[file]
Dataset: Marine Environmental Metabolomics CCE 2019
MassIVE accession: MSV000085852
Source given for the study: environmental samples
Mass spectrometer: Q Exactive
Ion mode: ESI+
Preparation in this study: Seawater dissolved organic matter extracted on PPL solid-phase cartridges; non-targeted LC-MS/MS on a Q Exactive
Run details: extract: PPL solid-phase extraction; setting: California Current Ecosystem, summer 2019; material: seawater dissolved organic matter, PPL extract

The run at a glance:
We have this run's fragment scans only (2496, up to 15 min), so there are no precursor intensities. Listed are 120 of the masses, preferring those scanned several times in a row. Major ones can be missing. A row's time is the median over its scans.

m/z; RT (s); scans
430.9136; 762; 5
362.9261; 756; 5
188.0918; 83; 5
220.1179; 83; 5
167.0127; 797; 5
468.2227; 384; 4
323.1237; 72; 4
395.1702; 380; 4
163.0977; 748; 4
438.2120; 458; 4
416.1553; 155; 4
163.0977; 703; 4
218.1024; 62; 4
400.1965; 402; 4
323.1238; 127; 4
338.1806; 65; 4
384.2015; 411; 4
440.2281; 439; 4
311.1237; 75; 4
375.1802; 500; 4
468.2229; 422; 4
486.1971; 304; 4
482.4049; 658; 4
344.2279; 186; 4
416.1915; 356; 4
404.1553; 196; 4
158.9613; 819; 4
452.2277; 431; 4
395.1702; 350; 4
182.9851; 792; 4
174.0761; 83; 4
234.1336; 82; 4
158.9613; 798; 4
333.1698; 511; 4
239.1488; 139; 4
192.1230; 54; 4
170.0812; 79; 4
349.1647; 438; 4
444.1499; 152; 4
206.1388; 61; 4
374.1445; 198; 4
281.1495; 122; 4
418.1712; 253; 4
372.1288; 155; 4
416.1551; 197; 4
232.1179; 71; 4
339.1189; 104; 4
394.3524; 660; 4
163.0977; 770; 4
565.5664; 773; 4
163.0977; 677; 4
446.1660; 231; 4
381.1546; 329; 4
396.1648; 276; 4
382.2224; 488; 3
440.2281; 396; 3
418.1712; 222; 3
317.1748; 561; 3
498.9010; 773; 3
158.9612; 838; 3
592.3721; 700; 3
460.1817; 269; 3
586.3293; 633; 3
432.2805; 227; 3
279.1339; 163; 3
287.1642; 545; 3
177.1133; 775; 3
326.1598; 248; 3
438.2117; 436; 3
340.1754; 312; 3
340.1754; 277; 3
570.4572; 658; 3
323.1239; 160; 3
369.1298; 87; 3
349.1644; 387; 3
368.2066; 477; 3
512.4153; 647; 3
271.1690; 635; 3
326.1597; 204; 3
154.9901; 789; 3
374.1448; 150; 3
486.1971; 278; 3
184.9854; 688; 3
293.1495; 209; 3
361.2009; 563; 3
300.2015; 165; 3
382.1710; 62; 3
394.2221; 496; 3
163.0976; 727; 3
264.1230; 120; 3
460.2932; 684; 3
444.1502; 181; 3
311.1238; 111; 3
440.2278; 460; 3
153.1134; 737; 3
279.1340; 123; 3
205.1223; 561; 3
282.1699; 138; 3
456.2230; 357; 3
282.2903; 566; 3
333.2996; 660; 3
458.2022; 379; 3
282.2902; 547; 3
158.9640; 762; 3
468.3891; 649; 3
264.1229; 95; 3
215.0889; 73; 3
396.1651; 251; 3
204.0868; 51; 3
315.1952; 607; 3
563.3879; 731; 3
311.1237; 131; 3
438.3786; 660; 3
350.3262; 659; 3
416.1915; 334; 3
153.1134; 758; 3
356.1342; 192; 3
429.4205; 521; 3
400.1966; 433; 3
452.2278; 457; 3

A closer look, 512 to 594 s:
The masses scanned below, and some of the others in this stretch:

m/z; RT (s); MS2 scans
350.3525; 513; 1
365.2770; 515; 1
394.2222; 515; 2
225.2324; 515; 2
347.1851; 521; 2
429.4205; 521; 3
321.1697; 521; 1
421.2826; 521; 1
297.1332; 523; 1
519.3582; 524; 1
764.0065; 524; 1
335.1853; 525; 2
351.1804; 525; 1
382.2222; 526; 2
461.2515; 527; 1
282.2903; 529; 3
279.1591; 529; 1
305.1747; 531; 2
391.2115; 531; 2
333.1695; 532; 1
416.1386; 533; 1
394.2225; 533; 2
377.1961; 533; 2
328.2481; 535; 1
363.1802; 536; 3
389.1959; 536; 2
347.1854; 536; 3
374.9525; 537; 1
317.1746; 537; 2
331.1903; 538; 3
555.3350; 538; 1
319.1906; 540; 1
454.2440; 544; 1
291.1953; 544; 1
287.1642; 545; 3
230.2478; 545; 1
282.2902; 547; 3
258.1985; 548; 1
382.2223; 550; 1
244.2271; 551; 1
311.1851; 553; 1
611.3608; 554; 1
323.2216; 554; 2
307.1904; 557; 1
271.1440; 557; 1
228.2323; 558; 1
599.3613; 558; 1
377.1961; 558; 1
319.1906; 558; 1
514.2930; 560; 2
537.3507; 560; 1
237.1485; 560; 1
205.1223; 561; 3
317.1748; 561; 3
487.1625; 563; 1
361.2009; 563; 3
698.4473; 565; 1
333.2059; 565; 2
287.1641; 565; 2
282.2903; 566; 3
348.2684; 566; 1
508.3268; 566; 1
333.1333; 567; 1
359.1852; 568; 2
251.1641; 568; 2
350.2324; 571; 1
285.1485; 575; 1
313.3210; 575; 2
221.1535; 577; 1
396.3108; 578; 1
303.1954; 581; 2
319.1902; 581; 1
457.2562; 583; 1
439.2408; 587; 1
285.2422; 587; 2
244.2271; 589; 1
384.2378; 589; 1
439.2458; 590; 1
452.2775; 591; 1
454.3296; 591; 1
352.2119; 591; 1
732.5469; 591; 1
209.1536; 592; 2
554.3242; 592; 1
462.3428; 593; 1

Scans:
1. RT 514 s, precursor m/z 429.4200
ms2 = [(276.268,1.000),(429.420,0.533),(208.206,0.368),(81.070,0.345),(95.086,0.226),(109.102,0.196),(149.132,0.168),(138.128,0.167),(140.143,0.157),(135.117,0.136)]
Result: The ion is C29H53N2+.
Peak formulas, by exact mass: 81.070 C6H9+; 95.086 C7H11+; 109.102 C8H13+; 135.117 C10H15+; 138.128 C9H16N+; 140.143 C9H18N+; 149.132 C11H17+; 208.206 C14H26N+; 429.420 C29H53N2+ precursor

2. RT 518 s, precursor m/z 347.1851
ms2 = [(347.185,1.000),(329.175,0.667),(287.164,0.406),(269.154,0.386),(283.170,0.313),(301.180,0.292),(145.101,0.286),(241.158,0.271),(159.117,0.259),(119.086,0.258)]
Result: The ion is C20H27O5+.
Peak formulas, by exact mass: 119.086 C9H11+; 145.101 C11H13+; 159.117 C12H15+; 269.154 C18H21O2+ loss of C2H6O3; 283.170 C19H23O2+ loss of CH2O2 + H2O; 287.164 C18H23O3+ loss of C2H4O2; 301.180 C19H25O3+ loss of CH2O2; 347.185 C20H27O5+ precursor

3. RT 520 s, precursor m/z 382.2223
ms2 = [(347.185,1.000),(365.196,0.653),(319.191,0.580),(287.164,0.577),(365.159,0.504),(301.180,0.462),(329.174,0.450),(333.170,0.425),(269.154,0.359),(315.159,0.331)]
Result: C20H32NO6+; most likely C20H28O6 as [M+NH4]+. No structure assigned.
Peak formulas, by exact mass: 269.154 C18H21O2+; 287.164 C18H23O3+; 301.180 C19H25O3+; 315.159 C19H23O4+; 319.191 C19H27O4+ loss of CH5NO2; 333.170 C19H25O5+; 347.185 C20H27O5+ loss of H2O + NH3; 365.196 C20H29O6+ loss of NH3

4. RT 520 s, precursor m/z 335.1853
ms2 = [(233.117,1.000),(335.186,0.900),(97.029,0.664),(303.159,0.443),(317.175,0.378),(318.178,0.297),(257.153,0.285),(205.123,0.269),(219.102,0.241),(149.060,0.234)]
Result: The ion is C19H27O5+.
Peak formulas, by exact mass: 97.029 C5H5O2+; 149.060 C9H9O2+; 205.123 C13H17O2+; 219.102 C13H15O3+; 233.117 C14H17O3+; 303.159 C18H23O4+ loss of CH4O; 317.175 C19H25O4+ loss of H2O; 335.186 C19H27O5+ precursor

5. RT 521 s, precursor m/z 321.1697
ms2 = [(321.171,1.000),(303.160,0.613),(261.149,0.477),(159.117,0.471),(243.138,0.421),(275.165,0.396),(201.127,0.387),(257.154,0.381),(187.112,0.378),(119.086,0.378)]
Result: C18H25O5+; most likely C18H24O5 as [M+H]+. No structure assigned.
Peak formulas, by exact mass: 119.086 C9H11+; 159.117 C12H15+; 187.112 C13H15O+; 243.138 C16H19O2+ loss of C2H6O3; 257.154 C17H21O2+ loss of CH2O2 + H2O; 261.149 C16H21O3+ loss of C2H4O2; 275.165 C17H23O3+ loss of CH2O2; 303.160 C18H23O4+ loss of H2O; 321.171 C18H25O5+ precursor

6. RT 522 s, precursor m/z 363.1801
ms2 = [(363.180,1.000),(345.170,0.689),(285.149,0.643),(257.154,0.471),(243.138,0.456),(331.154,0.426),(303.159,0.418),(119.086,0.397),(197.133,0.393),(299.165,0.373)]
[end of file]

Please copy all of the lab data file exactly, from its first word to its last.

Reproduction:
Dataset: Marine Environmental Metabolomics CCE 2019
MassIVE accession: MSV000085852
Source given for the study: environmental samples
Mass spectrometer: Q Exactive
Ion mode: ESI+
Preparation in this study: Seawater dissolved organic matter extracted on PPL solid-phase cartridges; non-targeted LC-MS/MS on a Q Exactive
Run details: extract: PPL solid-phase extraction; setting: California Current Ecosystem, summer 2019; material: seawater dissolved organic matter, PPL extract

The run at a glance:
We have this run's fragment scans only (2496, up to 15 min), so there are no precursor intensities. Listed are 120 of the masses, preferring those scanned several times in a row. Major ones can be missing. A row's time is the median over its scans.

m/z; RT (s); scans
430.9136; 762; 5
362.9261; 756; 5
188.0918; 83; 5
220.1179; 83; 5
167.0127; 797; 5
468.2227; 384; 4
323.1237; 72; 4
395.1702; 380; 4
163.0977; 748; 4
438.2120; 458; 4
416.1553; 155; 4
163.0977; 703; 4
218.1024; 62; 4
400.1965; 402; 4
323.1238; 127; 4
338.1806; 65; 4
384.2015; 411; 4
440.2281; 439; 4
311.1237; 75; 4
375.1802; 500; 4
468.2229; 422; 4
486.1971; 304; 4
482.4049; 658; 4
344.2279; 186; 4
416.1915; 356; 4
404.1553; 196; 4
158.9613; 819; 4
452.2277; 431; 4
395.1702; 350; 4
182.9851; 792; 4
174.0761; 83; 4
234.1336; 82; 4
158.9613; 798; 4
333.1698; 511; 4
239.1488; 139; 4
192.1230; 54; 4
170.0812; 79; 4
349.1647; 438; 4
444.1499; 152; 4
206.1388; 61; 4
374.1445; 198; 4
281.1495; 122; 4
418.1712; 253; 4
372.1288; 155; 4
416.1551; 197; 4
232.1179; 71; 4
339.1189; 104; 4
394.3524; 660; 4
163.0977; 770; 4
565.5664; 773; 4
163.0977; 677; 4
446.1660; 231; 4
381.1546; 329; 4
396.1648; 276; 4
382.2224; 488; 3
440.2281; 396; 3
418.1712; 222; 3
317.1748; 561; 3
498.9010; 773; 3
158.9612; 838; 3
592.3721; 700; 3
460.1817; 269; 3
586.3293; 633; 3
432.2805; 227; 3
279.1339; 163; 3
287.1642; 545; 3
177.1133; 775; 3
326.1598; 248; 3
438.2117; 436; 3
340.1754; 312; 3
340.1754; 277; 3
570.4572; 658; 3
323.1239; 160; 3
369.1298; 87; 3
349.1644; 387; 3
368.2066; 477; 3
512.4153; 647; 3
271.1690; 635; 3
326.1597; 204; 3
154.9901; 789; 3
374.1448; 150; 3
486.1971; 278; 3
184.9854; 688; 3
293.1495; 209; 3
361.2009; 563; 3
300.2015; 165; 3
382.1710; 62; 3
394.2221; 496; 3
163.0976; 727; 3
264.1230; 120; 3
460.2932; 684; 3
444.1502; 181; 3
311.1238; 111; 3
440.2278; 460; 3
153.1134; 737; 3
279.1340; 123; 3
205.1223; 561; 3
282.1699; 138; 3
456.2230; 357; 3
282.2903; 566; 3
333.2996; 660; 3
458.2022; 379; 3
282.2902; 547; 3
158.9640; 762; 3
468.3891; 649; 3
264.1229; 95; 3
215.0889; 73; 3
396.1651; 251; 3
204.0868; 51; 3
315.1952; 607; 3
563.3879; 731; 3
311.1237; 131; 3
438.3786; 660; 3
350.3262; 659; 3
416.1915; 334; 3
153.1134; 758; 3
356.1342; 192; 3
429.4205; 521; 3
400.1966; 433; 3
452.2278; 457; 3

A closer look, 512 to 594 s:
The masses scanned below, and some of the others in this stretch:

m/z; RT (s); MS2 scans
350.3525; 513; 1
365.2770; 515; 1
394.2222; 515; 2
225.2324; 515; 2
347.1851; 521; 2
429.4205; 521; 3
321.1697; 521; 1
421.2826; 521; 1
297.1332; 523; 1
519.3582; 524; 1
764.0065; 524; 1
335.1853; 525; 2
351.1804; 525; 1
382.2222; 526; 2
461.2515; 527; 1
282.2903; 529; 3
279.1591; 529; 1
305.1747; 531; 2
391.2115; 531; 2
333.1695; 532; 1
416.1386; 533; 1
394.2225; 533; 2
377.1961; 533; 2
328.2481; 535; 1
363.1802; 536; 3
389.1959; 536; 2
347.1854; 536; 3
374.9525; 537; 1
317.1746; 537; 2
331.1903; 538; 3
555.3350; 538; 1
319.1906; 540; 1
454.2440; 544; 1
291.1953; 544; 1
287.1642; 545; 3
230.2478; 545; 1
282.2902; 547; 3
258.1985; 548; 1
382.2223; 550; 1
244.2271; 551; 1
311.1851; 553; 1
611.3608; 554; 1
323.2216; 554; 2
307.1904; 557; 1
271.1440; 557; 1
228.2323; 558; 1
599.3613; 558; 1
377.1961; 558; 1
319.1906; 558; 1
514.2930; 560; 2
537.3507; 560; 1
237.1485; 560; 1
205.1223; 561; 3
317.1748; 561; 3
487.1625; 563; 1
361.2009; 563; 3
698.4473; 565; 1
333.2059; 565; 2
287.1641; 565; 2
282.2903; 566; 3
348.2684; 566; 1
508.3268; 566; 1
333.1333; 567; 1
359.1852; 568; 2
251.1641; 568; 2
350.2324; 571; 1
285.1485; 575; 1
313.3210; 575; 2
221.1535; 577; 1
396.3108; 578; 1
303.1954; 581; 2
319.1902; 581; 1
457.2562; 583; 1
439.2408; 587; 1
285.2422; 587; 2
244.2271; 589; 1
384.2378; 589; 1
439.2458; 590; 1
452.2775; 591; 1
454.3296; 591; 1
352.2119; 591; 1
732.5469; 591; 1
209.1536; 592; 2
554.3242; 592; 1
462.3428; 593; 1

Scans:
1. RT 514 s, precursor m/z 429.4200
ms2 = [(276.268,1.000),(429.420,0.533),(208.206,0.368),(81.070,0.345),(95.086,0.226),(109.102,0.196),(149.132,0.168),(138.128,0.167),(140.143,0.157),(135.117,0.136)]
Result: The ion is C29H53N2+.
Peak formulas, by exact mass: 81.070 C6H9+; 95.086 C7H11+; 109.102 C8H13+; 135.117 C10H15+; 138.128 C9H16N+; 140.143 C9H18N+; 149.132 C11H17+; 208.206 C14H26N+; 429.420 C29H53N2+ precursor

2. RT 518 s, precursor m/z 347.1851
ms2 = [(347.185,1.000),(329.175,0.667),(287.164,0.406),(269.154,0.386),(283.170,0.313),(301.180,0.292),(145.101,0.286),(241.158,0.271),(159.117,0.259),(119.086,0.258)]
Result: The ion is C20H27O5+.
Peak formulas, by exact mass: 119.086 C9H11+; 145.101 C11H13+; 159.117 C12H15+; 269.154 C18H21O2+ loss of C2H6O3; 283.170 C19H23O2+ loss of CH2O2 + H2O; 287.164 C18H23O3+ loss of C2H4O2; 301.180 C19H25O3+ loss of CH2O2; 347.185 C20H27O5+ precursor

3. RT 520 s, precursor m/z 382.2223
ms2 = [(347.185,1.000),(365.196,0.653),(319.191,0.580),(287.164,0.577),(365.159,0.504),(301.180,0.462),(329.174,0.450),(333.170,0.425),(269.154,0.359),(315.159,0.331)]
Result: C20H32NO6+; most likely C20H28O6 as [M+NH4]+. No structure assigned.
Peak formulas, by exact mass: 269.154 C18H21O2+; 287.164 C18H23O3+; 301.180 C19H25O3+; 315.159 C19H23O4+; 319.191 C19H27O4+ loss of CH5NO2; 333.170 C19H25O5+; 347.185 C20H27O5+ loss of H2O + NH3; 365.196 C20H29O6+ loss of NH3

4. RT 520 s, precursor m/z 335.1853
ms2 = [(233.117,1.000),(335.186,0.900),(97.029,0.664),(303.159,0.443),(317.175,0.378),(318.178,0.297),(257.153,0.285),(205.123,0.269),(219.102,0.241),(149.060,0.234)]
Result: The ion is C19H27O5+.
Peak formulas, by exact mass: 97.029 C5H5O2+; 149.060 C9H9O2+; 205.123 C13H17O2+; 219.102 C13H15O3+; 233.117 C14H17O3+; 303.159 C18H23O4+ loss of CH4O; 317.175 C19H25O4+ loss of H2O; 335.186 C19H27O5+ precursor

5. RT 521 s, precursor m/z 321.1697
ms2 = [(321.171,1.000),(303.160,0.613),(261.149,0.477),(159.117,0.471),(243.138,0.421),(275.165,0.396),(201.127,0.387),(257.154,0.381),(187.112,0.378),(119.086,0.378)]
Result: C18H25O5+; most likely C18H24O5 as [M+H]+. No structure assigned.
Peak formulas, by exact mass: 119.086 C9H11+; 159.117 C12H15+; 187.112 C13H15O+; 243.138 C16H19O2+ loss of C2H6O3; 257.154 C17H21O2+ loss of CH2O2 + H2O; 261.149 C16H21O3+ loss of C2H4O2; 275.165 C17H23O3+ loss of CH2O2; 303.160 C18H23O4+ loss of H2O; 321.171 C18H25O5+ precursor

6. RT 522 s, precursor m/z 363.1801
ms2 = [(363.180,1.000),(345.170,0.689),(285.149,0.643),(257.154,0.471),(243.138,0.456),(331.154,0.426),(303.159,0.418),(119.086,0.397),(197.133,0.393),(299.165,0.373)]